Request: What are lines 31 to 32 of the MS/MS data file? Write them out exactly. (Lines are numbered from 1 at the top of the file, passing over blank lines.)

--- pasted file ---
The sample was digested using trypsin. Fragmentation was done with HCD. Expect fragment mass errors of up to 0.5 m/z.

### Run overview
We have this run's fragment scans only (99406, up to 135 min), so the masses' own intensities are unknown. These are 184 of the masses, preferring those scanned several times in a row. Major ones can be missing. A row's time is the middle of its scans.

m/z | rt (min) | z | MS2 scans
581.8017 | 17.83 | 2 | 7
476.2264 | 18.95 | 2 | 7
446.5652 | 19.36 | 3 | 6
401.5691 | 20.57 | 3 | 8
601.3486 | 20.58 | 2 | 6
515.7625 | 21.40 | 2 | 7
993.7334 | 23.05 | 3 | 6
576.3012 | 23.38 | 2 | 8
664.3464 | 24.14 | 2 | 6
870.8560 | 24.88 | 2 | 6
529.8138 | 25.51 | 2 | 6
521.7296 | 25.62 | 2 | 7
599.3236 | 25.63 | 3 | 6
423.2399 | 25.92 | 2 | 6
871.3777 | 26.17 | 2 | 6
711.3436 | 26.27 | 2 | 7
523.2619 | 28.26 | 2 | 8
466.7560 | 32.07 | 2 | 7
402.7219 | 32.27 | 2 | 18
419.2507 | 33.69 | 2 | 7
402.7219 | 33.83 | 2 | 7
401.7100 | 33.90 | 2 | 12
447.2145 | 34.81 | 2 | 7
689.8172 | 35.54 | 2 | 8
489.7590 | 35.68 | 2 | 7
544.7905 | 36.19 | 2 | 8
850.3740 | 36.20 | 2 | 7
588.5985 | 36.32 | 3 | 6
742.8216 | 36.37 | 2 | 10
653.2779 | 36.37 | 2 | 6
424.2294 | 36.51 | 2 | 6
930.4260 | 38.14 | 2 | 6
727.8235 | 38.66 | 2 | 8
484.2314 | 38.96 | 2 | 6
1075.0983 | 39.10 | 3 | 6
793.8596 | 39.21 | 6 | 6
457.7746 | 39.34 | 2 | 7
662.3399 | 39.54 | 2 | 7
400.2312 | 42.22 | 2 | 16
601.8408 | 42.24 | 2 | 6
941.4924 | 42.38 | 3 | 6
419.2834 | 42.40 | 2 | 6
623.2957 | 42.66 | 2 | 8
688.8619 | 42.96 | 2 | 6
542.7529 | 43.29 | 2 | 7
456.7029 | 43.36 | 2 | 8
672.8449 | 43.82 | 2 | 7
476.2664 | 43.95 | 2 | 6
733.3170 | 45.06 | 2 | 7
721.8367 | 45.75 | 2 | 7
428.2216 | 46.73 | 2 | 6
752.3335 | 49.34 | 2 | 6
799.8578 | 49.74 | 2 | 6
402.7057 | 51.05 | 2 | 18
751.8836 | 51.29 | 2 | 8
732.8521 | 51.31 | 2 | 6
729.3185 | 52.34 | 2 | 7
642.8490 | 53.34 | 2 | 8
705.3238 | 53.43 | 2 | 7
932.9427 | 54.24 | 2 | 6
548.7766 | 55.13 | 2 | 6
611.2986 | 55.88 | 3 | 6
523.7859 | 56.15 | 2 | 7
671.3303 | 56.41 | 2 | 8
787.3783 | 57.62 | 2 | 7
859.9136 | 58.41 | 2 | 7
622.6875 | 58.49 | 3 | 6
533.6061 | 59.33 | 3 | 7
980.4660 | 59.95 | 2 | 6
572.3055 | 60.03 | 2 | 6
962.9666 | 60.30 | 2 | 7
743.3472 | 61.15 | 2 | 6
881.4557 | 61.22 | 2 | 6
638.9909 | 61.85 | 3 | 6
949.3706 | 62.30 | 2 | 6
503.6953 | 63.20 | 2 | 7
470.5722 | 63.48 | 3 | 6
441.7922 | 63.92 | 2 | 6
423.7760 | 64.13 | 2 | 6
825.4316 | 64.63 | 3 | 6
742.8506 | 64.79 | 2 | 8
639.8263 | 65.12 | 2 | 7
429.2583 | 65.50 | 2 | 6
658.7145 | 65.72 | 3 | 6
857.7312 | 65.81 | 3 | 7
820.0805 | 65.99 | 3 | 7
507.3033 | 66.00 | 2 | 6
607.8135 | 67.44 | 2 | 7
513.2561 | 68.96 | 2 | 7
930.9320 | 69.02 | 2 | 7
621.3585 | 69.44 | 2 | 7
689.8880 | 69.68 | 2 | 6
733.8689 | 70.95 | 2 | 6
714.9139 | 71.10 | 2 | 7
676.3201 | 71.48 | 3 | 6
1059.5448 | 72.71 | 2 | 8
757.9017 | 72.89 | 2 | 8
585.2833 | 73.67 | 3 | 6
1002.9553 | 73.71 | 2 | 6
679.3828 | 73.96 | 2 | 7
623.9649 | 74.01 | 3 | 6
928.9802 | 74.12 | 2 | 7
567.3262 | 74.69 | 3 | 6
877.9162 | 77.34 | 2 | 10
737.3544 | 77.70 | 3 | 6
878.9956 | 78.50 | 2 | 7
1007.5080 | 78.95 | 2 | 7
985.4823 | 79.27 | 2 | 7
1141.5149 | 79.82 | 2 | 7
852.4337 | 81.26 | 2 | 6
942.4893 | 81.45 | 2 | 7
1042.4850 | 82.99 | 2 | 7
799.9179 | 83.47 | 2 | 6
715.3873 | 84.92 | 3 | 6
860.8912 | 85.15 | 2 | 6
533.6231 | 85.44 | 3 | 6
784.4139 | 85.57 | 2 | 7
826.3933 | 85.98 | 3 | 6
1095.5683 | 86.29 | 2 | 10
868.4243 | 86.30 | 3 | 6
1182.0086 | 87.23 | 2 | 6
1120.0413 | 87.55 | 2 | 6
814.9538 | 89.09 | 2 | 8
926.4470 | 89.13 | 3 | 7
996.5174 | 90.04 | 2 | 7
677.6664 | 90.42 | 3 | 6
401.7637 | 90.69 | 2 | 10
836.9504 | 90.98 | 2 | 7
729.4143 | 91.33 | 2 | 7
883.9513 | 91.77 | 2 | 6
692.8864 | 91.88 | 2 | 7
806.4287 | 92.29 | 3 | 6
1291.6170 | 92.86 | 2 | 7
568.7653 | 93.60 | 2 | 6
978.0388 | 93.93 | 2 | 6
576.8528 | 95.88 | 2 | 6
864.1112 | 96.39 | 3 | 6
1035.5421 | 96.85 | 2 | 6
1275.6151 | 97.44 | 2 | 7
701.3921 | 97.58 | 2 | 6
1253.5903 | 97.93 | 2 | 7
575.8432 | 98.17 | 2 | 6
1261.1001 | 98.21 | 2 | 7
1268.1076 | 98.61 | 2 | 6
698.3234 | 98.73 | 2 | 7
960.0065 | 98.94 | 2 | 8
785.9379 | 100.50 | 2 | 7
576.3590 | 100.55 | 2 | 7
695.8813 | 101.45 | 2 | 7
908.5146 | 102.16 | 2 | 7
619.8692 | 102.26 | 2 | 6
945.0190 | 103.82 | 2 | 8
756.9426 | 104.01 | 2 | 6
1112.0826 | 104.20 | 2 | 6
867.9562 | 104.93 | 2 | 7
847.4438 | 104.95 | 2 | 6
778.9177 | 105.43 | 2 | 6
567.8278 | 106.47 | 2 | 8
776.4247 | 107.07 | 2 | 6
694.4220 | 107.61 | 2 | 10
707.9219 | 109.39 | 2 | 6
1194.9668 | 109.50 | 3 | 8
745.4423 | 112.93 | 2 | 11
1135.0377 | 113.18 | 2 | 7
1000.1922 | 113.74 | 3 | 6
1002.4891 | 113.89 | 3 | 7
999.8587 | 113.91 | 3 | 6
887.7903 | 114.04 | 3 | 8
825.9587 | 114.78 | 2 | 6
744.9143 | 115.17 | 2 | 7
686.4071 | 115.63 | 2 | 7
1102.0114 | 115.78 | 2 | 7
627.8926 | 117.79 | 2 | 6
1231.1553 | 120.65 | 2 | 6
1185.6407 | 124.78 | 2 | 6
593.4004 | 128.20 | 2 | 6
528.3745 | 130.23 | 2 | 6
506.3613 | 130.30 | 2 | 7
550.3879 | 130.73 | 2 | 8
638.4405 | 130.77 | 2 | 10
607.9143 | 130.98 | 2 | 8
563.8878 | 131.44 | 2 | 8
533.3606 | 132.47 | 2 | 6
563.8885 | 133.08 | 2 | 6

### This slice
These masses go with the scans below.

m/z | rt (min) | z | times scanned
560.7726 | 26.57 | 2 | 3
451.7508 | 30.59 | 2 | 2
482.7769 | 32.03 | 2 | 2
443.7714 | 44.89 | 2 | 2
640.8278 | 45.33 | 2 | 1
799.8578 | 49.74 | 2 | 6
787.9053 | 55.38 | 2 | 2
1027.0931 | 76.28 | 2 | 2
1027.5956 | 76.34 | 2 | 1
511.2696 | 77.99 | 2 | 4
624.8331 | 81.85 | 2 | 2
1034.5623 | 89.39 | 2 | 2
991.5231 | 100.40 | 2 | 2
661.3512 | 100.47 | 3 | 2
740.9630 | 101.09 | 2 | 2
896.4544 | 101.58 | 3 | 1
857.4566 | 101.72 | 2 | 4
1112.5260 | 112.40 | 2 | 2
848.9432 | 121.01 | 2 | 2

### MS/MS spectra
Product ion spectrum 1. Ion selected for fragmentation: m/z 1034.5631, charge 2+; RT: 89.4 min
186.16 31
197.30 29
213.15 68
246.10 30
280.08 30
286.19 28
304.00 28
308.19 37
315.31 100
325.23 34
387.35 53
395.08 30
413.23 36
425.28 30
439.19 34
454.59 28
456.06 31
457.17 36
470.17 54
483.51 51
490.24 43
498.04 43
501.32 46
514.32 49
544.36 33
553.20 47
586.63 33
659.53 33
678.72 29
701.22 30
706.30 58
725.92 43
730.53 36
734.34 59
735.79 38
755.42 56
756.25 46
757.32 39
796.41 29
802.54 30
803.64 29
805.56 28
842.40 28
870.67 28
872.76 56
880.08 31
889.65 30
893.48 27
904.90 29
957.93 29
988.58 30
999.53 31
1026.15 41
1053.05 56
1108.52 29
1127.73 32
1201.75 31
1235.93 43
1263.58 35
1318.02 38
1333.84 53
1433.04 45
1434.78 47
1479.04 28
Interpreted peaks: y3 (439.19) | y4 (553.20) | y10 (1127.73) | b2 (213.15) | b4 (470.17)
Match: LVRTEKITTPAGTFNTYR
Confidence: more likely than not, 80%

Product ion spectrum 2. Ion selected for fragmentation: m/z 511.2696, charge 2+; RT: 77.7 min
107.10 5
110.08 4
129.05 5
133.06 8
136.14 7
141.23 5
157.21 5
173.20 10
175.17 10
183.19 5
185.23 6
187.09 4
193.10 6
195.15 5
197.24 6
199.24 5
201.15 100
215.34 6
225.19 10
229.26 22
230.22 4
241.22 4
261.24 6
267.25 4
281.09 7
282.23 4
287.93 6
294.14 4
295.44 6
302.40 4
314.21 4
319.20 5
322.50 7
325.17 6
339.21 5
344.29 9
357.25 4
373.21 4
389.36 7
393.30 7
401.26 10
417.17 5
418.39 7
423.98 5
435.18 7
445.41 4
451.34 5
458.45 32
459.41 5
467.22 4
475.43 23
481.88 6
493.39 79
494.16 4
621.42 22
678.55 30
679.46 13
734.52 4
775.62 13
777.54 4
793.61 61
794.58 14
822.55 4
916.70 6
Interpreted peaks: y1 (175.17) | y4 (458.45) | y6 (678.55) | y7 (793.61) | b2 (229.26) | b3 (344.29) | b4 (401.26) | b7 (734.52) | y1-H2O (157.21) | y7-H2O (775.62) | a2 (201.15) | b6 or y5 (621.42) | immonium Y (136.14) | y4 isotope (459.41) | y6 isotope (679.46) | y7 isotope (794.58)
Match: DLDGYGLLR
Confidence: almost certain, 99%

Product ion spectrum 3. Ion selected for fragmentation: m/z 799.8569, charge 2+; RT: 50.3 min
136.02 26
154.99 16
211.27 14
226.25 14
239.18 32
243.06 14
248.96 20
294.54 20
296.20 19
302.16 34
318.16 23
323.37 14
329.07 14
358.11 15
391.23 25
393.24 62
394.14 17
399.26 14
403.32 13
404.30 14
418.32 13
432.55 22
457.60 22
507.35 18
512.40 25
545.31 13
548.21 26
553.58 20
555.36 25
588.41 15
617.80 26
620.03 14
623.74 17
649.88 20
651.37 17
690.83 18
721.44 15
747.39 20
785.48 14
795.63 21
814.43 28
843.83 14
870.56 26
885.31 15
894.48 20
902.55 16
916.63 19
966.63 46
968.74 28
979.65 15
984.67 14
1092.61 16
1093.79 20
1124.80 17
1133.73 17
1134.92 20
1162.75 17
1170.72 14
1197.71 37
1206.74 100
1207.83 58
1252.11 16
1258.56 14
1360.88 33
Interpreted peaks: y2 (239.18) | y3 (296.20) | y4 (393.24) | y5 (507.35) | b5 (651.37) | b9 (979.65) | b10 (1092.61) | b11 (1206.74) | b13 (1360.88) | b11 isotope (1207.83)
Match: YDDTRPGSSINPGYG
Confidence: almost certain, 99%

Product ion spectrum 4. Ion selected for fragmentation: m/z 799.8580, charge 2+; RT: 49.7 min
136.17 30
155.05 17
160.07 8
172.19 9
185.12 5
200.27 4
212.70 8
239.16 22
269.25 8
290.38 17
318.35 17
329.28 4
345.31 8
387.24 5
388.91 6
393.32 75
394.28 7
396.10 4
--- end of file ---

850.3740 | 36.20 | 2 | 7
588.5985 | 36.32 | 3 | 6